MANHATTAN, Kan. (AP) — Just about every time Kansas State huddled up, coach Bruce Weber reminded his team to keep its poise, even while whistles seemed to be sounding every time they turned around.
They managed to do it better than West Virginia.
Will Spradling scored 19 points, Nino Williams added 13 and the No. 13 Wildcats used a big first-half run to beat the Mountaineers 71-61 on Monday night, spoiling the return of coach Bob Huggins to the school he helped rebuild.
Angel Rodriguez and Thomas Gipson each had 11 points, and Rodney McGruder added 10 for the Wildcats (21-5, 10-3), who slipped into first place in the Big 12 by a half game over ninth-ranked Kansas and No. 14 Oklahoma State. Those two teams play each other Wednesday night.
“It was just a very physical game,” Weber said. “I’m glad our kids kept their poise for the most part. … We stayed the course and stayed strong and did what we needed to.”
The officials called 49 fouls, and both teams spent more than 18 minutes in the bonus. The Mountaineers had center Aaric Murray and leading scorer Eron Harris foul out, the Wildcats lost Jordan Henriquez, and there were three others who had four fouls when the game finally ended.
The teams combined to shoot 53 free throws.
“You got to stand your ground,” Weber said. “One time I just said, `What do you want us to do? Let them cut and get a layup?’ You have to guard them somehow.
“It was a very hard game to officiate,” Weber added. “I know people get upset. I get upset. But I wouldn’t take their job for anything.”
Huggins received a warm reception in his first trip back to Bramlage Coliseum, where he went 23-12 as coach of the Wildcats during the 2006-07 season. Huggins led the program to the NIT, its first postseason appearance in eight years, before skipping town for his alma mater.
The reception was probably the highlight for Huggins on this night.
He watched the Wildcats use an 18-2 run to seize control in the opening minutes, and then was whistled for a technical foul for arguing with officials in the second half. Moments later, his leading scorer — freshman guard Eron Harris — fouled out after throwing an elbow on defense and then picking up a technical foul of his own.
“I mean, I really like this place,” Huggins said. “I like the people. The people have been wonderful. It’s nice to see people you haven’t seen in a while, but at the end of the day, it’s a business trip. We’re supposed to win. We didn’t.”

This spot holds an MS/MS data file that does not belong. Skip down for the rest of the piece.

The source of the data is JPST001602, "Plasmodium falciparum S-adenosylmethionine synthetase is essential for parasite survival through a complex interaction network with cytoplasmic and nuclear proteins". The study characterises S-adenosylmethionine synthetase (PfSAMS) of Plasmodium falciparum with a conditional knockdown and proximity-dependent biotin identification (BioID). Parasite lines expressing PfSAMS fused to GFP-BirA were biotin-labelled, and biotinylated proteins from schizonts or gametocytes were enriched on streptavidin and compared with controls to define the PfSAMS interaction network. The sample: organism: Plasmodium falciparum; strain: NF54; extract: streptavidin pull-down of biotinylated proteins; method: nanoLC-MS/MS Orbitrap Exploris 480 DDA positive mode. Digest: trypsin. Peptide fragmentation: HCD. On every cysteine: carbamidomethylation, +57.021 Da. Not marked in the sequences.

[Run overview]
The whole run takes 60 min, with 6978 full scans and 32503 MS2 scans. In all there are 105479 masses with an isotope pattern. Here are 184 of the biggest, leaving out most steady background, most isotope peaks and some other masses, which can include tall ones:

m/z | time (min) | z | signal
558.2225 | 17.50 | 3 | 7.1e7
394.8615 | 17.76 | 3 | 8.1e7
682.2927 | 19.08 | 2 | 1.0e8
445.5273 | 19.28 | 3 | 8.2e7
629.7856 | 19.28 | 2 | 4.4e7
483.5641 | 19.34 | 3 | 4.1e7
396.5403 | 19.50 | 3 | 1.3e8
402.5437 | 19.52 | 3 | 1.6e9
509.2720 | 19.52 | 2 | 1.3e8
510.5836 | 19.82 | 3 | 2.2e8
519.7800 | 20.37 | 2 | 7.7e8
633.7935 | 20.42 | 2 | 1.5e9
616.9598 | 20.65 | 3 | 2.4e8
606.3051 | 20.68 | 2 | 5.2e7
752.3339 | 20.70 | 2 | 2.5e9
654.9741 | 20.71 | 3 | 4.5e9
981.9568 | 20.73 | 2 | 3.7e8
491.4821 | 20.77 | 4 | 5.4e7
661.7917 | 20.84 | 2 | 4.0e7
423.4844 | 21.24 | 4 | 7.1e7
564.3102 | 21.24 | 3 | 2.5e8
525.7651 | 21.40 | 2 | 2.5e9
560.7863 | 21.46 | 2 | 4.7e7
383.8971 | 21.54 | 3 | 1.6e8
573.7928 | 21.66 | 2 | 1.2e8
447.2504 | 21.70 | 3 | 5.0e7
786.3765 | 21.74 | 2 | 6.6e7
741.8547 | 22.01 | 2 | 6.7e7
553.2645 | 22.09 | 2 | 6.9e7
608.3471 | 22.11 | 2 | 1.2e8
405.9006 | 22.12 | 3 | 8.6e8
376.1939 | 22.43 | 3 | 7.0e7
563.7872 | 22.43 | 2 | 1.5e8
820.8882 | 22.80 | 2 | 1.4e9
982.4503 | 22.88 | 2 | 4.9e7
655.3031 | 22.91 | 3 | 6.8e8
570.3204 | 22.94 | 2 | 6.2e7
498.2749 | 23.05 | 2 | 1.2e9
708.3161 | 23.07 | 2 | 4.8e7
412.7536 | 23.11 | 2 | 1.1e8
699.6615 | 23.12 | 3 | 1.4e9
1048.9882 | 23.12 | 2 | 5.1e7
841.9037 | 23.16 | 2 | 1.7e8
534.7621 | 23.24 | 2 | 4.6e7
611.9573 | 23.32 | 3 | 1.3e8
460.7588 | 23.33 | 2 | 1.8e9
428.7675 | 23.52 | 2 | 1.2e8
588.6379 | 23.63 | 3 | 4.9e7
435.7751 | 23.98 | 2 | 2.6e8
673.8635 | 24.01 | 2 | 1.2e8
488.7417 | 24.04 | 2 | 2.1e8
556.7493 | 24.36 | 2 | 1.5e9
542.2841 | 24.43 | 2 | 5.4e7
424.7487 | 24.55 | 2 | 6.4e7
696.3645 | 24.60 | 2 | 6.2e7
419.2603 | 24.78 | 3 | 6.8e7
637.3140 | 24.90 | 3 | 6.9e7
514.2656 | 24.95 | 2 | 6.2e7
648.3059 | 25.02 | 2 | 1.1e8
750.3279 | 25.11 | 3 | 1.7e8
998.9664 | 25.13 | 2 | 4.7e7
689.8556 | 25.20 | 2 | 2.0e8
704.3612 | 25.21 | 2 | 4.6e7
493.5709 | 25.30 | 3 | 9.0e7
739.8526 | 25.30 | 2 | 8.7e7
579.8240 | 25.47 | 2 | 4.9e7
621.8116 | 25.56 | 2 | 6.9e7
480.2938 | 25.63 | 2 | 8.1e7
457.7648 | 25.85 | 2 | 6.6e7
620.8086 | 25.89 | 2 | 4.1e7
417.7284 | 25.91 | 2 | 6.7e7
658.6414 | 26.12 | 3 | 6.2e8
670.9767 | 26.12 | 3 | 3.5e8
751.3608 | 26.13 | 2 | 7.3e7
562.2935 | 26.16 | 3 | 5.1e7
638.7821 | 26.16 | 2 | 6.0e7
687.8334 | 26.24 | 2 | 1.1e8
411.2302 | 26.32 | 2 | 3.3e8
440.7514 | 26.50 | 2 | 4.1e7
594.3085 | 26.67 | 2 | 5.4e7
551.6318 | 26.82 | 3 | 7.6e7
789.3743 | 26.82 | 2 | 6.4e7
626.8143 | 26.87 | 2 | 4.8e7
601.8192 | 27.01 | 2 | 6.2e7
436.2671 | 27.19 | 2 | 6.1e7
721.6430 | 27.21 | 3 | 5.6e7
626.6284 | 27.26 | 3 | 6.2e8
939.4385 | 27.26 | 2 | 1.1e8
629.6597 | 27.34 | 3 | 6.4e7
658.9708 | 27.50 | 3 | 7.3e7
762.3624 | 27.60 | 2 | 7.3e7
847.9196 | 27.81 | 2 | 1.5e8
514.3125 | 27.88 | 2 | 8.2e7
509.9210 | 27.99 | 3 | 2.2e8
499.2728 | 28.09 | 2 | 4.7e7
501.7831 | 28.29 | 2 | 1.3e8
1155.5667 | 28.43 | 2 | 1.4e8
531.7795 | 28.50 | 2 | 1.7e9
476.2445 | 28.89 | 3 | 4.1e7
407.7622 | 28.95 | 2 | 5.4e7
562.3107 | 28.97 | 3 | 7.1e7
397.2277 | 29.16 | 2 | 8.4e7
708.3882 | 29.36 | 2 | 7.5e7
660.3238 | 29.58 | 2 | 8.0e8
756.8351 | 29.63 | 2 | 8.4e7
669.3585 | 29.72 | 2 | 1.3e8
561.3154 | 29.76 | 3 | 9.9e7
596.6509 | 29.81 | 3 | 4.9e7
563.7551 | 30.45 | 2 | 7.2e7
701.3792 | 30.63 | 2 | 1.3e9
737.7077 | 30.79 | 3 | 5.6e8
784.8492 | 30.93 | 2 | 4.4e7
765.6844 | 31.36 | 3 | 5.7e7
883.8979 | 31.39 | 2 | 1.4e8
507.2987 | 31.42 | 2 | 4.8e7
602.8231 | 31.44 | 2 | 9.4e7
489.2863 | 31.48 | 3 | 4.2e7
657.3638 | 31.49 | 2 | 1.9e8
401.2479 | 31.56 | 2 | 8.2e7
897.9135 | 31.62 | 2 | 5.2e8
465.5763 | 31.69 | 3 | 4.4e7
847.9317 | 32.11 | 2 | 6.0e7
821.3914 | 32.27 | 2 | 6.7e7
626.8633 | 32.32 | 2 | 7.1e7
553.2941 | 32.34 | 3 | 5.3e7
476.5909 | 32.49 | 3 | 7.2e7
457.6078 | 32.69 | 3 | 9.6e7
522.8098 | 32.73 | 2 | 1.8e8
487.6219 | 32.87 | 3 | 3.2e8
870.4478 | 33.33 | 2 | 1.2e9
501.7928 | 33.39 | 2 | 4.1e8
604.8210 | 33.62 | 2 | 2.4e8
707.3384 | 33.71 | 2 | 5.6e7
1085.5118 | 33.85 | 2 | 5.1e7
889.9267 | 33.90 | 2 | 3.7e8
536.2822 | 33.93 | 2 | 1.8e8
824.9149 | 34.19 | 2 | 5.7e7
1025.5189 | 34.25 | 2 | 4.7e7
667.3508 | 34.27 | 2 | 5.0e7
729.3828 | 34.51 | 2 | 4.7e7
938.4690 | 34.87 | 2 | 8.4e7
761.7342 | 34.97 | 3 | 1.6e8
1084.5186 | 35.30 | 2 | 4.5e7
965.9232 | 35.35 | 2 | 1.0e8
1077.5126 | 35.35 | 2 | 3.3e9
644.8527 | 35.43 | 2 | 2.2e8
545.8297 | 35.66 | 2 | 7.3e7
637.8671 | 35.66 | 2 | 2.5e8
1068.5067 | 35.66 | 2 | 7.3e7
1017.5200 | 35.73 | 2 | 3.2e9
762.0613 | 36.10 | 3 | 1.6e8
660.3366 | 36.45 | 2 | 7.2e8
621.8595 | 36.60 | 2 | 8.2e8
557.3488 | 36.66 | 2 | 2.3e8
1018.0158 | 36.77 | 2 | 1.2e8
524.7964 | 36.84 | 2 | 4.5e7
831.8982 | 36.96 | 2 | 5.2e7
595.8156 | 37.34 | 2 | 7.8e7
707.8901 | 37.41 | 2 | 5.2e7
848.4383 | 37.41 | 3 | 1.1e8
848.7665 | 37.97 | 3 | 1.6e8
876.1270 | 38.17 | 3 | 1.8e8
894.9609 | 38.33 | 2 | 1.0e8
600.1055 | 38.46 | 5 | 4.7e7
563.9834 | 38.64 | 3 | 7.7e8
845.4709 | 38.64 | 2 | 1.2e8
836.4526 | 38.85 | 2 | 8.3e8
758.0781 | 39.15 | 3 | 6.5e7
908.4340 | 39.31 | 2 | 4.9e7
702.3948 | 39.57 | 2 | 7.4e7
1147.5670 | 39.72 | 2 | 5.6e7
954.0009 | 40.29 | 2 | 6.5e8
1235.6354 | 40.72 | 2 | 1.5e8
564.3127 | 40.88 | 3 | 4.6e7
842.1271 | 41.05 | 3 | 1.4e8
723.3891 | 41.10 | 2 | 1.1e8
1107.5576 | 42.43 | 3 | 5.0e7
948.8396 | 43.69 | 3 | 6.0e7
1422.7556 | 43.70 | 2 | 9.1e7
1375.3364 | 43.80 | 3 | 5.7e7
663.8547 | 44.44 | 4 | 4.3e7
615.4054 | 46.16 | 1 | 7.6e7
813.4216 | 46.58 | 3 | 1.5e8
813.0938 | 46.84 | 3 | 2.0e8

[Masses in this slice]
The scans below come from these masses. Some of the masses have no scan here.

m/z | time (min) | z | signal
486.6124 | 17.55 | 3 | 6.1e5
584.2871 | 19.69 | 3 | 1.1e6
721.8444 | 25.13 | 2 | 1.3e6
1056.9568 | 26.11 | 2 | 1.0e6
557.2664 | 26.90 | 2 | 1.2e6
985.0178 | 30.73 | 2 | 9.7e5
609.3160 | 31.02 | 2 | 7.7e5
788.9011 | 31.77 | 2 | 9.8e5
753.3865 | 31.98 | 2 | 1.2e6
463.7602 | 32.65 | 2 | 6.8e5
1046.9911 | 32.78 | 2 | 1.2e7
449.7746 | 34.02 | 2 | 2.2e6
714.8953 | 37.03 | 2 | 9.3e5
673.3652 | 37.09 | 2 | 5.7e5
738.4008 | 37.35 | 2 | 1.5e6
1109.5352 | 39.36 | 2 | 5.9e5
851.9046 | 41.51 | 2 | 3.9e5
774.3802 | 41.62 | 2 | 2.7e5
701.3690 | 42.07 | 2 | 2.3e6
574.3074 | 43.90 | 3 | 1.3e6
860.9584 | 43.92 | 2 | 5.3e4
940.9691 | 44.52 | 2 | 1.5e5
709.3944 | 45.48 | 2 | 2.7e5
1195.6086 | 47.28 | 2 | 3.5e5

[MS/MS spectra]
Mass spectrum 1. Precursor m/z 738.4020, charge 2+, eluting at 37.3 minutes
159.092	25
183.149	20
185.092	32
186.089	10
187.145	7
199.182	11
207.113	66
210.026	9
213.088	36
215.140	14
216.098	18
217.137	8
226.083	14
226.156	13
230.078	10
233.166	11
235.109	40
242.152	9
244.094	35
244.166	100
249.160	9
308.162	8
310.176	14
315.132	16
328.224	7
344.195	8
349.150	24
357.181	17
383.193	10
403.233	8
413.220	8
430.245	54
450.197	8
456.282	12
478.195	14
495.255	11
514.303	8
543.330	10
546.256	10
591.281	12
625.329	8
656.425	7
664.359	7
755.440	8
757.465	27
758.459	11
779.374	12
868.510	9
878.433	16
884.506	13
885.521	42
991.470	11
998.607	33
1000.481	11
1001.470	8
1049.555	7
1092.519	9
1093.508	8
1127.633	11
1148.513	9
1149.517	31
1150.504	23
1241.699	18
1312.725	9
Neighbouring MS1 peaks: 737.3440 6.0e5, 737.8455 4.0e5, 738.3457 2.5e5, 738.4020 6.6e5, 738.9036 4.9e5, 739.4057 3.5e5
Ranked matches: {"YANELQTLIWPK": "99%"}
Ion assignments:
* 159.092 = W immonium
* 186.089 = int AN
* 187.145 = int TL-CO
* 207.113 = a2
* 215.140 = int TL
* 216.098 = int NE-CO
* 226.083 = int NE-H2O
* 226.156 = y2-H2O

Deniz Kilicli had 16 points for the Mountaineers (13-13, 6-7), but he didn’t get a whole lot of help. The rest of their starters combined for 13 points, with two of them getting shut out.
“We were just holding the ball,” said the Mountaineers’ Jabarie Hinds. “We didn’t have that much movement in our offense, so it was kind of easy for K-State to defend us.”
After conceding the first basket a minute into the game, the Wildcats went on their big run that covered the next 8 minutes. Gipson did most of the damage inside for the Wildcats, the burly sophomore forward at one point scoring seven consecutive points.
West Virginia was just 1 of 8 from beyond the arc over the first 20 minutes, and committed eight turnovers — six of them during Kansas State’s big run early in the half.
The Wildcats led 33-20 at the break.
“Let’s be honest. We give them five, maybe, layups in half-court defense in the first half,” Huggins said. “Maybe another three or four in the second half. You’re talking somewhere between 16 and 20 points that were point-blank layups that eighth-graders make.”
The first half took close to an hour to finish because of a multitude of fouls — 19 in all. Both teams were in the bonus with 8:42 remaining, the Mountaineers getting there when the Wildcats were twice called for holding as West Virginia tried to inbound the ball under its own basket.
Kansas State extended its lead to 41-22 in the opening minutes of the second half when Kilicli tried to make a move on the low post. This time, no whistle blew and Huggins roared out onto the court in a rage, his face beet-red and an assistant coach holding him back.
Huggins was hit with the technical foul, drawing a roar from the crowd, and Spradling made both free throws to give the Wildcats their biggest lead of the night with 16:25 remaining.
The outburst seemed to rile up the Mountaineers, who scored the next seven points to get within 43-29 with just under 14 minutes left in the game. But the Wildcats started to match them basket-for-basket, and another technical foul — this one on Harris, who threw an elbow toward Spradling’s head while guarding him at the top of the key — finished off West Virginia.
“It was something we talked about in several huddles. `Keep your poise. Let them do what they need to do. Don’t retaliate,'” Weber said. “We can’t back down, but we still have to guard.”
The Wildcats coasted down the stretch, with the Mountaineers scoring a few buckets in the final minutes to make the final score much more competitive than the game itself.
“When we win, it’s because we play hard. We guard,” Weber said, before adding: “And we’ve gotten better on offense.”